Of the objects described here, items A, B and D to J were in the store at the Museum; item C was on display in 2012, but had previously been seen in store; item M was on display in the museum; items K and L were in store at Barnby Dun.
Base for column, Excav. No. DC A17, finds 10. Found in grounds close to St George’s (the major 12th-century church of Doncaster, burnt down in 1853). Made of limestone, the upper torus is broken, so it is not possible to measure the diameter of the column.
|Max. square area:||0.3 m|
Slab with line of incised Xs, DT finds no. 16. It was found in the wall of a school or college within St George’s grounds.
|Height of slab:||0.11 m|
|Width of patterned area:||0.26 m|
This item came from an excavation at Hickleton. Doncaster Museum dates it as c.1000-1100.
This item was seen in 2001 in store at the Museum; in 2012, it was on display there.
The window-head was in about seven pieces, but the surface looks unweathered. The fragments were found "in the footings of the side walls of the chancel extension" on the N side (Ryder 2011, 18); there were also fragments of painted glass, provisionally dated to the 12th century.
The carving is on the exterior face. Next to the opening, the first arc is a chamfer; the next has diagonal incised lines with some on the left varied to make Vs; the third and fourth concentric arcs are rows of star-in-square; the outermost arc is a plain, narrow border.
A little red ochre could be seen on the inside splay (Ryder). There is no obvious rebate for glass or a wooden frame. Ryder does not mention one. See Ryder (2011), 16-17.
|Approximate height:||0.4 m|
|Max. width of stone from side to side:||0.7 m|
|Thickness of block:||0.14 m|
|Width of the opening in the window-head:||0.15 m|
Compact item in the form of a base, column and capital; the top is hollowed out and has a bored hole central in the bowl. The top corner is broken. No information on find spot recorded by fieldworker.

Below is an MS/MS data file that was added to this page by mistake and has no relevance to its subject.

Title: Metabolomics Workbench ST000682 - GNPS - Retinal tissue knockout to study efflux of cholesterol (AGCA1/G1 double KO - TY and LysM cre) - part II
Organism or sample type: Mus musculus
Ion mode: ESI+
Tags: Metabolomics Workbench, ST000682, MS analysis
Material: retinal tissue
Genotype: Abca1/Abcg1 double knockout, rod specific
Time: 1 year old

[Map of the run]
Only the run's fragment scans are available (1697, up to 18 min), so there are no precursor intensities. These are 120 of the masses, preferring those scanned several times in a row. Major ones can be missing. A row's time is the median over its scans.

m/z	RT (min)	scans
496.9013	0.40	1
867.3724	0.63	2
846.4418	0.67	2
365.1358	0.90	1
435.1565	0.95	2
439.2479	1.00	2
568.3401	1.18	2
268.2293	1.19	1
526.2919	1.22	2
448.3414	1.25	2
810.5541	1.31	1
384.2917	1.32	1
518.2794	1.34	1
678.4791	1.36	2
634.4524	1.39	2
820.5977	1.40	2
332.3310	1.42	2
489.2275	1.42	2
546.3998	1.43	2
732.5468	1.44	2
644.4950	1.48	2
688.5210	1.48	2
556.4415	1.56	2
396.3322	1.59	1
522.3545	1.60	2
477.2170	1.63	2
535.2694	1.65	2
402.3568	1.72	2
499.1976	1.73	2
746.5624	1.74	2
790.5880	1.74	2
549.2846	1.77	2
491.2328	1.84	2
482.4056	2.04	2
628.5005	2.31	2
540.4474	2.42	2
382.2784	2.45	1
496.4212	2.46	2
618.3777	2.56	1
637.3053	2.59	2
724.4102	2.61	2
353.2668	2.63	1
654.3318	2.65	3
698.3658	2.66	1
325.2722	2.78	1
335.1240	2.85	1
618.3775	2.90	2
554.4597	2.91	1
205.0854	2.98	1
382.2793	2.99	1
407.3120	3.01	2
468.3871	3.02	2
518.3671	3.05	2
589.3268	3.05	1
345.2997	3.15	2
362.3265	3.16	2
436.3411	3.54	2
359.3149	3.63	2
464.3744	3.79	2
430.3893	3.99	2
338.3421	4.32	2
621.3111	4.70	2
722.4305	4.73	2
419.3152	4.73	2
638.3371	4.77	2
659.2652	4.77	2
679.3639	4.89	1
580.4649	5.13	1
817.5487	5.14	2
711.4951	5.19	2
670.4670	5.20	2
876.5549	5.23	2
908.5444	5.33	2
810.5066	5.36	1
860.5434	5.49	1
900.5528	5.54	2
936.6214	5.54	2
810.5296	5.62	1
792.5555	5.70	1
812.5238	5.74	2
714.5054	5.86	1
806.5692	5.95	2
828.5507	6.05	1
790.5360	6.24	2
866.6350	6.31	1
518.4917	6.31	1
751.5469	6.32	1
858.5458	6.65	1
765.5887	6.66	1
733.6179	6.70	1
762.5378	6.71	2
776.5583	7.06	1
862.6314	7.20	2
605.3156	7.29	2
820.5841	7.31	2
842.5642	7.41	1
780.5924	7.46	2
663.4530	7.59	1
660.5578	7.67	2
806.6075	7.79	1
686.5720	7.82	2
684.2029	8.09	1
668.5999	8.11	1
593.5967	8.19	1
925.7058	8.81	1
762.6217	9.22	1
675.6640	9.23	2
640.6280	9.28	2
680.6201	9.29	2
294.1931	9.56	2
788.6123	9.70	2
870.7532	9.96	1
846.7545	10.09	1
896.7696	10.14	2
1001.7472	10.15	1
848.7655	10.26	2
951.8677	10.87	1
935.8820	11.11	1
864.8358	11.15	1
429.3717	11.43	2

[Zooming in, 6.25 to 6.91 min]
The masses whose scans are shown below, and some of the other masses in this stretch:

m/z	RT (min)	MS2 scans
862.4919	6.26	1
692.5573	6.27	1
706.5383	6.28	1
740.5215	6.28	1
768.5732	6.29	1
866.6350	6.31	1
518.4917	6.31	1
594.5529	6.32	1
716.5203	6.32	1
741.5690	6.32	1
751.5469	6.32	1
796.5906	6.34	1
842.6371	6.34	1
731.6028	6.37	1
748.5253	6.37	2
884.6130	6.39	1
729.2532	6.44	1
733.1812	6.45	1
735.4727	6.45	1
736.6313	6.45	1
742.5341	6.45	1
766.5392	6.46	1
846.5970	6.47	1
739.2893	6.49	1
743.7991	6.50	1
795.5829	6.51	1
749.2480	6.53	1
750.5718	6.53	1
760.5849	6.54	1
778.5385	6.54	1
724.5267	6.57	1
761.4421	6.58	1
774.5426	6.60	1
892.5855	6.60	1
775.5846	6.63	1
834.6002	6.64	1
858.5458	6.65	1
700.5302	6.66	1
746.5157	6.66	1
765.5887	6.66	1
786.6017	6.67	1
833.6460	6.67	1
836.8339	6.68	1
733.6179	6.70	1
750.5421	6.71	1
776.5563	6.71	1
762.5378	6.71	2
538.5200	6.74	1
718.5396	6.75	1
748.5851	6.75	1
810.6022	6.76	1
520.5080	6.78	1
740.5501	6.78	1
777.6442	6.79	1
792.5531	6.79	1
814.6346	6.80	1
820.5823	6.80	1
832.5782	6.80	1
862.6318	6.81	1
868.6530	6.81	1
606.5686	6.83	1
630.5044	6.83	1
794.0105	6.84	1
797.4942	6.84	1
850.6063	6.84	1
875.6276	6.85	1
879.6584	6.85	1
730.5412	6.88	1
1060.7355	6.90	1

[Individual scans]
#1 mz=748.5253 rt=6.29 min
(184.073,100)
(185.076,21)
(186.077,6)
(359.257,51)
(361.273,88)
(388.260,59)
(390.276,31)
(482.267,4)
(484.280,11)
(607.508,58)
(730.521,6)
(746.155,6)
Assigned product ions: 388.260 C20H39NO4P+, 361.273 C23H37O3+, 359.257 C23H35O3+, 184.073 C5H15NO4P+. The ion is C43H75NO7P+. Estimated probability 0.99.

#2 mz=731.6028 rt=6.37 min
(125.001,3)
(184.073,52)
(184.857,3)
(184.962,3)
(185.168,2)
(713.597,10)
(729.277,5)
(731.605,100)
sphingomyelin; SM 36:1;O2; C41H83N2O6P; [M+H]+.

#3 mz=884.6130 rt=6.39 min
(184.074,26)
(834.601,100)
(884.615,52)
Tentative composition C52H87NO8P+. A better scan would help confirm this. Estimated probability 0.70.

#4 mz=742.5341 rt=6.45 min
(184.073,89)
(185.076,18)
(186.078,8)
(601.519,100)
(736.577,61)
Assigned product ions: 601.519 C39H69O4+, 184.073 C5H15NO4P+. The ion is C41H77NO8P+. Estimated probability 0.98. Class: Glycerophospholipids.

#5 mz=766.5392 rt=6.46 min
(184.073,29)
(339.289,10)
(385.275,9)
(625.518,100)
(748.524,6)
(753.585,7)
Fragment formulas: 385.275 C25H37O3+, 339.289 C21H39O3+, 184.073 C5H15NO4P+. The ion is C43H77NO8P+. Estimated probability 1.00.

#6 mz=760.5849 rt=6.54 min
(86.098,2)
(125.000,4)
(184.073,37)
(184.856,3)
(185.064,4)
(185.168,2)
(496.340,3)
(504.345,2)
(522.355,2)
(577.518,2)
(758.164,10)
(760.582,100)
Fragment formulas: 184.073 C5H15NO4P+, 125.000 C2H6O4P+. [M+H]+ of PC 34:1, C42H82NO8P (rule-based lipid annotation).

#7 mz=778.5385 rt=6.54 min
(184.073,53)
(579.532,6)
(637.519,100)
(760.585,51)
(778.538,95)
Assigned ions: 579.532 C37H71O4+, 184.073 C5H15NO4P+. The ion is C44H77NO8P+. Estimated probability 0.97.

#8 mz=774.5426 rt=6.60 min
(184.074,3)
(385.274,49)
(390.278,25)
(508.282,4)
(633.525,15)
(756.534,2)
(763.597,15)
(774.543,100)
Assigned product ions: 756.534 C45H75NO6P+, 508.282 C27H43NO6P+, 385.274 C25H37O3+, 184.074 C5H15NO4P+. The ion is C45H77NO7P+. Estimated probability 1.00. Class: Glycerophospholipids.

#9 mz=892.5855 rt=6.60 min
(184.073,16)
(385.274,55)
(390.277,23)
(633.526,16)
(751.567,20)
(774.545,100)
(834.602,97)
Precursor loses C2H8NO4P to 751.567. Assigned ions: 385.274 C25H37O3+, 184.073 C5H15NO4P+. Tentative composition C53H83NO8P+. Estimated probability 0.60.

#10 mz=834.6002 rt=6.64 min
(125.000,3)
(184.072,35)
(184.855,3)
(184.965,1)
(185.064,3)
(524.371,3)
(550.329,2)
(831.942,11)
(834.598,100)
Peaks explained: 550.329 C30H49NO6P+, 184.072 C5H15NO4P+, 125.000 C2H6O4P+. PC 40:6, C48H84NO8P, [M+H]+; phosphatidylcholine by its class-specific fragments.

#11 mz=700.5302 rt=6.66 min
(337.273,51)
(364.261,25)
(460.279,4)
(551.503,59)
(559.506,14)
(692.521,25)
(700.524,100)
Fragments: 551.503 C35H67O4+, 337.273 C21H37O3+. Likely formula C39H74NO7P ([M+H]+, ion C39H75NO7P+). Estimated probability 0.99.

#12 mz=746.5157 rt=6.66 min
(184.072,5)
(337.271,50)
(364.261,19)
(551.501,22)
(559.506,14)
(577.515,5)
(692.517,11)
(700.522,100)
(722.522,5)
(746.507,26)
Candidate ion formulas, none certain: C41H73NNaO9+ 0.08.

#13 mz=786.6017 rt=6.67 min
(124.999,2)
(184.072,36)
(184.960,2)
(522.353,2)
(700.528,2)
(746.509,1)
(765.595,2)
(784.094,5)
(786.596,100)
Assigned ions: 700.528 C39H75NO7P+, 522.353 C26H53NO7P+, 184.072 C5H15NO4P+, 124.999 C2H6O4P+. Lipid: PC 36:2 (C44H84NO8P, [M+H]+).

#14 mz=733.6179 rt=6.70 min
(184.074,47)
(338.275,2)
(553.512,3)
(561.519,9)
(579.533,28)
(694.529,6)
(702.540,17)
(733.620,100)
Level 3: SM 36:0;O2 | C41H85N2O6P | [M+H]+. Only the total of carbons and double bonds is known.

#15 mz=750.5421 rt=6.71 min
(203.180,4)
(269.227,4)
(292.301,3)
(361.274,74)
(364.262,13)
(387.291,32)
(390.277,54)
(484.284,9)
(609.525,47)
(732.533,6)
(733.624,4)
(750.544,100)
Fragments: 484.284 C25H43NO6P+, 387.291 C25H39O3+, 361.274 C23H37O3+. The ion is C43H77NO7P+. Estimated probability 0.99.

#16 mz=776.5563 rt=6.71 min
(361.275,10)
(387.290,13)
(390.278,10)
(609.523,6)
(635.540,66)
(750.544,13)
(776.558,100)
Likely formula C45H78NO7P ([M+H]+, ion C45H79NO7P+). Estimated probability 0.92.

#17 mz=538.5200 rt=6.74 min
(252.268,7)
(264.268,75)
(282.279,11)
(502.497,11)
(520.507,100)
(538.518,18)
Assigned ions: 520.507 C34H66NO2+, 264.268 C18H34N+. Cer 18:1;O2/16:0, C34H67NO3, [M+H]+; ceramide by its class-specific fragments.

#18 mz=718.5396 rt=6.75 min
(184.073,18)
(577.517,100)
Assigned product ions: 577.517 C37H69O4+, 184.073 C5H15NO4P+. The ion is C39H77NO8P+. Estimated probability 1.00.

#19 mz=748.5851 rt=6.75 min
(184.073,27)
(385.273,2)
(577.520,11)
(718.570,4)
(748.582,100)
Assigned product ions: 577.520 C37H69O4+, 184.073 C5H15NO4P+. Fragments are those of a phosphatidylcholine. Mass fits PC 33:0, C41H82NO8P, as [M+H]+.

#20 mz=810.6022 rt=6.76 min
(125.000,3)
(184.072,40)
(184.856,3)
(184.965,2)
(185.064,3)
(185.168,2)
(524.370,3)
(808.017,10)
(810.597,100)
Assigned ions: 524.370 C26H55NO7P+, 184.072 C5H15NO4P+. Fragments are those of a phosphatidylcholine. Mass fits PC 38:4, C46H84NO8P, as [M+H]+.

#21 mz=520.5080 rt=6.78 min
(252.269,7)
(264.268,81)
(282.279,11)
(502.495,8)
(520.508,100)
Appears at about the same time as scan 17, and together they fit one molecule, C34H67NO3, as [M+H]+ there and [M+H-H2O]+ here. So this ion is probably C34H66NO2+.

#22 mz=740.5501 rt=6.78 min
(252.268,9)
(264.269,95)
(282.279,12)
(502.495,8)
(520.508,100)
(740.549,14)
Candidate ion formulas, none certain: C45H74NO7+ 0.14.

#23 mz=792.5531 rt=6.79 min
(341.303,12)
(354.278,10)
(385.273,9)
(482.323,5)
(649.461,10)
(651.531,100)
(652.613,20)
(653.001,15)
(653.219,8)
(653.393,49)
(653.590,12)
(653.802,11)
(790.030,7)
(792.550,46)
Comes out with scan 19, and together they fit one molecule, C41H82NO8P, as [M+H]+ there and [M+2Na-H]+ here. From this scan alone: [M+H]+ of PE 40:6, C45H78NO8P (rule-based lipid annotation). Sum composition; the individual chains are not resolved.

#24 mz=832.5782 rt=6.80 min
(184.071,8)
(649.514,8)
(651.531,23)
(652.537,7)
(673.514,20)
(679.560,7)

This item is thought by Paul Barnwell to be a possible candlestick. It would have been placed on the floor beside an image or altar. The bored hole would have taken a metal spike.
|Approx. square area of base:||0.16m x 0.17 m|
Small piece of a grave-slab showing part of a cross-head.
Fragment from head-end of grave-slab with the lower part of a bracelet cross head and the pommel of a sword.
|Length (head to foot):||0.37 m|
|Max. width:||0.52 m|
Foot-end of grave-slab, from Anchorage Lane, Sprotborough. The face of the slab has incised setting-out lines, a stepped base with whirl rosette; tooling was created by claw-chisel. The reverse view suggests a possibly Roman surface.
|Height of sculptured face:||0.37 m|
|Overall depth:||0.175 m|
|Width of sculptured face:||0.31 m|
Jamb shaft waterleaf capital from Hickleton (S68). The left face has an incised cross with barred ends; this is on the upright above the waterleaf. The angle has a nodding foliage volute. Drawing in Ryder (2011), p.18; it would appear to match the base, S65.
|Width of main face:||0.43 m|
|Width of side face:||0.33 m|
|Max. area of base:||0.36 m x 0.4 m|
Painted stones from Hickleton: two of the pieces are awaiting conservation. These pieces were among those seen on the fieldworkers' visit to an outbuilding at Hickleton Hall in 2011. See Ryder (2011), 11-14.
Fragment of a window-head from Hickleton showing tooling on the interior splay.
Displayed in the museum, this top of a standing cross was found in Wadworth; DONMG: 1976.488. The design is said to be the same on each side, but the reverse could not be seen due to the display case. The museum label suggests it was the top of a standing cross, perhaps marking a meeting place such as a market.
|Approx. depth:||0.12 m|
|Approx. height:||0.45 m|
|Approx. width:||0.33 m|
D. Hey and J. R. Magilton, 'St Peter's church, Warmsworth' Yorshire Archaeological Journal, 55 (1983) 27-58
P. F. Ryder, Lapidiary material from the 1983 Hickleton Church Excavation, 1983, revised 2011. Unpublished.